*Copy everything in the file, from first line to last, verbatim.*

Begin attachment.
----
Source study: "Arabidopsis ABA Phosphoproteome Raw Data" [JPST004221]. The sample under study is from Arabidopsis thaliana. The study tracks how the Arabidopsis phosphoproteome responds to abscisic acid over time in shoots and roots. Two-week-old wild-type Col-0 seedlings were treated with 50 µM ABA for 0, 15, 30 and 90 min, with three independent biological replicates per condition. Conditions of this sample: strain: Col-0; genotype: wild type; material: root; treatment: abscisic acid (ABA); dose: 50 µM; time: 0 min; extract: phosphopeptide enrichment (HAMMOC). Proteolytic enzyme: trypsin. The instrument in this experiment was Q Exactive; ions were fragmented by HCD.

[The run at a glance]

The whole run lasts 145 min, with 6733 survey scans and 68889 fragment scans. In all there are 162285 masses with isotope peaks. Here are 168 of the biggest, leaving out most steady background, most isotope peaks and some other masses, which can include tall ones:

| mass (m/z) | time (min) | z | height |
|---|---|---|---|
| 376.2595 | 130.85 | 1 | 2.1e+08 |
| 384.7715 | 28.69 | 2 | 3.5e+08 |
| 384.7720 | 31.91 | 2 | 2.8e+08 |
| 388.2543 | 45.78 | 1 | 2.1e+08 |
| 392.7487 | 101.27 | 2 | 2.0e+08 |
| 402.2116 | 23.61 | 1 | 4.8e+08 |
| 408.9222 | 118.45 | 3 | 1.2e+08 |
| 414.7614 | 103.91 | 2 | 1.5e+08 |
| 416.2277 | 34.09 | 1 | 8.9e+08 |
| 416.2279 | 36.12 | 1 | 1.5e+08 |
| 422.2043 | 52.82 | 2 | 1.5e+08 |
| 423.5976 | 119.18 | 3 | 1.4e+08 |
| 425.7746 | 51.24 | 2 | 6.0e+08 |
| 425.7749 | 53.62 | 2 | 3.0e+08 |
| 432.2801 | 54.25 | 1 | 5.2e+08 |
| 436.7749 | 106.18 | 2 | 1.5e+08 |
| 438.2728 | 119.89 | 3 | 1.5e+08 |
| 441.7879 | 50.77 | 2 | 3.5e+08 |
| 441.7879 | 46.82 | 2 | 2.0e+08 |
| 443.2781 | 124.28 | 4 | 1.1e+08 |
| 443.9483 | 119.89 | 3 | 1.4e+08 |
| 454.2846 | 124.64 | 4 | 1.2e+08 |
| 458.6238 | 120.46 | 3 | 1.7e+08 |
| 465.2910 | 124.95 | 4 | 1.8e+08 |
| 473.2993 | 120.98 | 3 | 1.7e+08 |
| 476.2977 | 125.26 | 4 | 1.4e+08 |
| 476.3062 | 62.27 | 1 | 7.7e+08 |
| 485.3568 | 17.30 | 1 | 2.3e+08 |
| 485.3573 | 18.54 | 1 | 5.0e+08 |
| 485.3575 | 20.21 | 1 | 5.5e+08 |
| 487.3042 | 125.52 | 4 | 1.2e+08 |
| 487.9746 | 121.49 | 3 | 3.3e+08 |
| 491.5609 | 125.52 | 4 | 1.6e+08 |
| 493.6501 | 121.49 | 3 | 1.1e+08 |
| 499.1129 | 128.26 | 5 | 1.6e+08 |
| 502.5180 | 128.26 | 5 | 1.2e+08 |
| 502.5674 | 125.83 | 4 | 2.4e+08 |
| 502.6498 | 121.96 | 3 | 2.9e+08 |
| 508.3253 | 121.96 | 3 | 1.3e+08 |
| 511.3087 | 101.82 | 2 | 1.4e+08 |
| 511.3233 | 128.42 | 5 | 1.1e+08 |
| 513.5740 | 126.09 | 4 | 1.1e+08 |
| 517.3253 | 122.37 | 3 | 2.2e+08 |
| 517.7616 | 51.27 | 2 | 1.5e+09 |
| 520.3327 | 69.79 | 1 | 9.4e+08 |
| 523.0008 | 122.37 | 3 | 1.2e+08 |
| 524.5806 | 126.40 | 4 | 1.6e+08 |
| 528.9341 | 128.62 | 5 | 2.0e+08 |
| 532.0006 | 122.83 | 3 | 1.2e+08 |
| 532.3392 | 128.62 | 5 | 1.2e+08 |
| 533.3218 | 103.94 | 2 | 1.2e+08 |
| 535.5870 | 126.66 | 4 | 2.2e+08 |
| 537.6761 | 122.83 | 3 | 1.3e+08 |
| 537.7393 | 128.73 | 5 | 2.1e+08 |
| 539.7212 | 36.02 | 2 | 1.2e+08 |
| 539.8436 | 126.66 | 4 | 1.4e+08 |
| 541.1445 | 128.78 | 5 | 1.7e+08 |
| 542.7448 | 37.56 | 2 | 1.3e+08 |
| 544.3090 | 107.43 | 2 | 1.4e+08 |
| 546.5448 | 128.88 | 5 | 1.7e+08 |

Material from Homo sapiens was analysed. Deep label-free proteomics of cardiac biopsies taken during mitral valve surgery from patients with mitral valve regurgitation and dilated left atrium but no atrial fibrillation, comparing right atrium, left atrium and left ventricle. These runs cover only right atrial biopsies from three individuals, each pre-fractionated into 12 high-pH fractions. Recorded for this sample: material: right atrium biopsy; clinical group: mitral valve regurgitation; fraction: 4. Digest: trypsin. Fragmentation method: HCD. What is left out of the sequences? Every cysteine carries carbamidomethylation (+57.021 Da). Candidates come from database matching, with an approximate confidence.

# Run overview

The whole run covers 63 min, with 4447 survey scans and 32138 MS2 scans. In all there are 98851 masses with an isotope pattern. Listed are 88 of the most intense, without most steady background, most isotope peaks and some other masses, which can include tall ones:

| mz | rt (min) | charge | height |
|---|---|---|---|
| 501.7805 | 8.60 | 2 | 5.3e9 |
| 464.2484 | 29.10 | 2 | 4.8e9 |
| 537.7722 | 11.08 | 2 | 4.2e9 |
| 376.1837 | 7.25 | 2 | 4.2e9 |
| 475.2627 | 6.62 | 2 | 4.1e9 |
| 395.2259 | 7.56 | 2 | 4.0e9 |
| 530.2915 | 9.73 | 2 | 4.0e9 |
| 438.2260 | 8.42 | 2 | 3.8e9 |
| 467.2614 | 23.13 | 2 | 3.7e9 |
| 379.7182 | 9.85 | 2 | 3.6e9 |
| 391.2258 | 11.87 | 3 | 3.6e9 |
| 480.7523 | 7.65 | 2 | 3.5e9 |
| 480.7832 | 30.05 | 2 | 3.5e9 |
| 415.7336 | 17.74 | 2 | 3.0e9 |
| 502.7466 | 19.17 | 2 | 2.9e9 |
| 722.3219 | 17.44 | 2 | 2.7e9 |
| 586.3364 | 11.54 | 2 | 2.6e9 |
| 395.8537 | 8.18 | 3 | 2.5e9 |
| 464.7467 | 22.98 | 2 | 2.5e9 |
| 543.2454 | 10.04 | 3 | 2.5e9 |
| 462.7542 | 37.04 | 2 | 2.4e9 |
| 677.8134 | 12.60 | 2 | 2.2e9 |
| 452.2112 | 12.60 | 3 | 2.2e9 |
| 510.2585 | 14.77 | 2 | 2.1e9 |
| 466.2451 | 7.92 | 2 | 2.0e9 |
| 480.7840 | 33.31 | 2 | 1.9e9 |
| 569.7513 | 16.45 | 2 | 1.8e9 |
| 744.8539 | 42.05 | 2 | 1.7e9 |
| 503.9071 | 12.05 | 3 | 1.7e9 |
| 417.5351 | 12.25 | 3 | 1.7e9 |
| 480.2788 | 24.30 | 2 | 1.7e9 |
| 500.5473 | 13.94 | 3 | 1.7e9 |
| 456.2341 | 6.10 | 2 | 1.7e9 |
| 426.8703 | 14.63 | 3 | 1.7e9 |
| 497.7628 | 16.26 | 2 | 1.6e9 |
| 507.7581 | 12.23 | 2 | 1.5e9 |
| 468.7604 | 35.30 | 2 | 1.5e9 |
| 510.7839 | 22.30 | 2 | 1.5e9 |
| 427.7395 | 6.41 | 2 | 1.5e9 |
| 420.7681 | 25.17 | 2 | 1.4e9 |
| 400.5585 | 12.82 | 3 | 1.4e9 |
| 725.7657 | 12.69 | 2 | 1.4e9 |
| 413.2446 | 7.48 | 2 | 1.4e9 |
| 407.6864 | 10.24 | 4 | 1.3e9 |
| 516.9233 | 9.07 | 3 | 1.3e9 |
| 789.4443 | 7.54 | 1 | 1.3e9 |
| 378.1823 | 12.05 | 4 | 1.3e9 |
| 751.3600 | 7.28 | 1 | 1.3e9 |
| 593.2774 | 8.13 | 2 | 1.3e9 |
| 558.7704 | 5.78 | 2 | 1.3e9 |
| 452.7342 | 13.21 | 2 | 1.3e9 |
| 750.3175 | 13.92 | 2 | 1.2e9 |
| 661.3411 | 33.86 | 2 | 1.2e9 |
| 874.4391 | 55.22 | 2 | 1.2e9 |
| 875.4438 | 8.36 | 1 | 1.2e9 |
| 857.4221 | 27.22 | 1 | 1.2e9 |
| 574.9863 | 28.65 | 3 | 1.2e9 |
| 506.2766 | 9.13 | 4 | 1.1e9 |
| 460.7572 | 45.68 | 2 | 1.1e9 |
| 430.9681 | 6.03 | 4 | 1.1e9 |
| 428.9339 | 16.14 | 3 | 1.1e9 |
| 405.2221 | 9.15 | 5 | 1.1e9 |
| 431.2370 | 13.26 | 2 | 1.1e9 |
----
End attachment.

Source study: "Arabidopsis ABA Phosphoproteome Raw Data" [JPST004221]. The sample under study is from Arabidopsis thaliana. The study tracks how the Arabidopsis phosphoproteome responds to abscisic acid over time in shoots and roots. Two-week-old wild-type Col-0 seedlings were treated with 50 µM ABA for 0, 15, 30 and 90 min, with three independent biological replicates per condition. Conditions of this sample: strain: Col-0; genotype: wild type; material: root; treatment: abscisic acid (ABA); dose: 50 µM; time: 0 min; extract: phosphopeptide enrichment (HAMMOC). Proteolytic enzyme: trypsin. The instrument in this experiment was Q Exactive; ions were fragmented by HCD.

[The run at a glance]

The whole run lasts 145 min, with 6733 survey scans and 68889 fragment scans. In all there are 162285 masses with isotope peaks. Here are 168 of the biggest, leaving out most steady background, most isotope peaks and some other masses, which can include tall ones:

| mass (m/z) | time (min) | z | height |
|---|---|---|---|
| 376.2595 | 130.85 | 1 | 2.1e+08 |
| 384.7715 | 28.69 | 2 | 3.5e+08 |
| 384.7720 | 31.91 | 2 | 2.8e+08 |
| 388.2543 | 45.78 | 1 | 2.1e+08 |
| 392.7487 | 101.27 | 2 | 2.0e+08 |
| 402.2116 | 23.61 | 1 | 4.8e+08 |
| 408.9222 | 118.45 | 3 | 1.2e+08 |
| 414.7614 | 103.91 | 2 | 1.5e+08 |
| 416.2277 | 34.09 | 1 | 8.9e+08 |
| 416.2279 | 36.12 | 1 | 1.5e+08 |
| 422.2043 | 52.82 | 2 | 1.5e+08 |
| 423.5976 | 119.18 | 3 | 1.4e+08 |
| 425.7746 | 51.24 | 2 | 6.0e+08 |
| 425.7749 | 53.62 | 2 | 3.0e+08 |
| 432.2801 | 54.25 | 1 | 5.2e+08 |
| 436.7749 | 106.18 | 2 | 1.5e+08 |
| 438.2728 | 119.89 | 3 | 1.5e+08 |
| 441.7879 | 50.77 | 2 | 3.5e+08 |
| 441.7879 | 46.82 | 2 | 2.0e+08 |
| 443.2781 | 124.28 | 4 | 1.1e+08 |
| 443.9483 | 119.89 | 3 | 1.4e+08 |
| 454.2846 | 124.64 | 4 | 1.2e+08 |
| 458.6238 | 120.46 | 3 | 1.7e+08 |
| 465.2910 | 124.95 | 4 | 1.8e+08 |
| 473.2993 | 120.98 | 3 | 1.7e+08 |
| 476.2977 | 125.26 | 4 | 1.4e+08 |
| 476.3062 | 62.27 | 1 | 7.7e+08 |
| 485.3568 | 17.30 | 1 | 2.3e+08 |
| 485.3573 | 18.54 | 1 | 5.0e+08 |
| 485.3575 | 20.21 | 1 | 5.5e+08 |
| 487.3042 | 125.52 | 4 | 1.2e+08 |
| 487.9746 | 121.49 | 3 | 3.3e+08 |
| 491.5609 | 125.52 | 4 | 1.6e+08 |
| 493.6501 | 121.49 | 3 | 1.1e+08 |
| 499.1129 | 128.26 | 5 | 1.6e+08 |
| 502.5180 | 128.26 | 5 | 1.2e+08 |
| 502.5674 | 125.83 | 4 | 2.4e+08 |
| 502.6498 | 121.96 | 3 | 2.9e+08 |
| 508.3253 | 121.96 | 3 | 1.3e+08 |
| 511.3087 | 101.82 | 2 | 1.4e+08 |
| 511.3233 | 128.42 | 5 | 1.1e+08 |
| 513.5740 | 126.09 | 4 | 1.1e+08 |
| 517.3253 | 122.37 | 3 | 2.2e+08 |
| 517.7616 | 51.27 | 2 | 1.5e+09 |
| 520.3327 | 69.79 | 1 | 9.4e+08 |
| 523.0008 | 122.37 | 3 | 1.2e+08 |
| 524.5806 | 126.40 | 4 | 1.6e+08 |
| 528.9341 | 128.62 | 5 | 2.0e+08 |
| 532.0006 | 122.83 | 3 | 1.2e+08 |
| 532.3392 | 128.62 | 5 | 1.2e+08 |
| 533.3218 | 103.94 | 2 | 1.2e+08 |
| 535.5870 | 126.66 | 4 | 2.2e+08 |
| 537.6761 | 122.83 | 3 | 1.3e+08 |
| 537.7393 | 128.73 | 5 | 2.1e+08 |
| 539.7212 | 36.02 | 2 | 1.2e+08 |
| 539.8436 | 126.66 | 4 | 1.4e+08 |
| 541.1445 | 128.78 | 5 | 1.7e+08 |
| 542.7448 | 37.56 | 2 | 1.3e+08 |
| 544.3090 | 107.43 | 2 | 1.4e+08 |
| 546.5448 | 128.88 | 5 | 1.7e+08 |

Material from Homo sapiens was analysed. Deep label-free proteomics of cardiac biopsies taken during mitral valve surgery from patients with mitral valve regurgitation and dilated left atrium but no atrial fibrillation, comparing right atrium, left atrium and left ventricle. These runs cover only right atrial biopsies from three individuals, each pre-fractionated into 12 high-pH fractions. Recorded for this sample: material: right atrium biopsy; clinical group: mitral valve regurgitation; fraction: 4. Digest: trypsin. Fragmentation method: HCD. What is left out of the sequences? Every cysteine carries carbamidomethylation (+57.021 Da). Candidates come from database matching, with an approximate confidence.

# Run overview

The whole run covers 63 min, with 4447 survey scans and 32138 MS2 scans. In all there are 98851 masses with an isotope pattern. Listed are 88 of the most intense, without most steady background, most isotope peaks and some other masses, which can include tall ones:

| mz | rt (min) | charge | height |
|---|---|---|---|
| 501.7805 | 8.60 | 2 | 5.3e9 |
| 464.2484 | 29.10 | 2 | 4.8e9 |
| 537.7722 | 11.08 | 2 | 4.2e9 |
| 376.1837 | 7.25 | 2 | 4.2e9 |
| 475.2627 | 6.62 | 2 | 4.1e9 |
| 395.2259 | 7.56 | 2 | 4.0e9 |
| 530.2915 | 9.73 | 2 | 4.0e9 |
| 438.2260 | 8.42 | 2 | 3.8e9 |
| 467.2614 | 23.13 | 2 | 3.7e9 |
| 379.7182 | 9.85 | 2 | 3.6e9 |
| 391.2258 | 11.87 | 3 | 3.6e9 |
| 480.7523 | 7.65 | 2 | 3.5e9 |
| 480.7832 | 30.05 | 2 | 3.5e9 |
| 415.7336 | 17.74 | 2 | 3.0e9 |
| 502.7466 | 19.17 | 2 | 2.9e9 |
| 722.3219 | 17.44 | 2 | 2.7e9 |
| 586.3364 | 11.54 | 2 | 2.6e9 |
| 395.8537 | 8.18 | 3 | 2.5e9 |
| 464.7467 | 22.98 | 2 | 2.5e9 |
| 543.2454 | 10.04 | 3 | 2.5e9 |
| 462.7542 | 37.04 | 2 | 2.4e9 |
| 677.8134 | 12.60 | 2 | 2.2e9 |
| 452.2112 | 12.60 | 3 | 2.2e9 |
| 510.2585 | 14.77 | 2 | 2.1e9 |
| 466.2451 | 7.92 | 2 | 2.0e9 |
| 480.7840 | 33.31 | 2 | 1.9e9 |
| 569.7513 | 16.45 | 2 | 1.8e9 |
| 744.8539 | 42.05 | 2 | 1.7e9 |
| 503.9071 | 12.05 | 3 | 1.7e9 |
| 417.5351 | 12.25 | 3 | 1.7e9 |
| 480.2788 | 24.30 | 2 | 1.7e9 |
| 500.5473 | 13.94 | 3 | 1.7e9 |
| 456.2341 | 6.10 | 2 | 1.7e9 |
| 426.8703 | 14.63 | 3 | 1.7e9 |
| 497.7628 | 16.26 | 2 | 1.6e9 |
| 507.7581 | 12.23 | 2 | 1.5e9 |
| 468.7604 | 35.30 | 2 | 1.5e9 |
| 510.7839 | 22.30 | 2 | 1.5e9 |
| 427.7395 | 6.41 | 2 | 1.5e9 |
| 420.7681 | 25.17 | 2 | 1.4e9 |
| 400.5585 | 12.82 | 3 | 1.4e9 |
| 725.7657 | 12.69 | 2 | 1.4e9 |
| 413.2446 | 7.48 | 2 | 1.4e9 |
| 407.6864 | 10.24 | 4 | 1.3e9 |
| 516.9233 | 9.07 | 3 | 1.3e9 |
| 789.4443 | 7.54 | 1 | 1.3e9 |
| 378.1823 | 12.05 | 4 | 1.3e9 |
| 751.3600 | 7.28 | 1 | 1.3e9 |
| 593.2774 | 8.13 | 2 | 1.3e9 |
| 558.7704 | 5.78 | 2 | 1.3e9 |
| 452.7342 | 13.21 | 2 | 1.3e9 |
| 750.3175 | 13.92 | 2 | 1.2e9 |
| 661.3411 | 33.86 | 2 | 1.2e9 |
| 874.4391 | 55.22 | 2 | 1.2e9 |
| 875.4438 | 8.36 | 1 | 1.2e9 |
| 857.4221 | 27.22 | 1 | 1.2e9 |
| 574.9863 | 28.65 | 3 | 1.2e9 |
| 506.2766 | 9.13 | 4 | 1.1e9 |
| 460.7572 | 45.68 | 2 | 1.1e9 |
| 430.9681 | 6.03 | 4 | 1.1e9 |
| 428.9339 | 16.14 | 3 | 1.1e9 |
| 405.2221 | 9.15 | 5 | 1.1e9 |
| 431.2370 | 13.26 | 2 | 1.1e9 |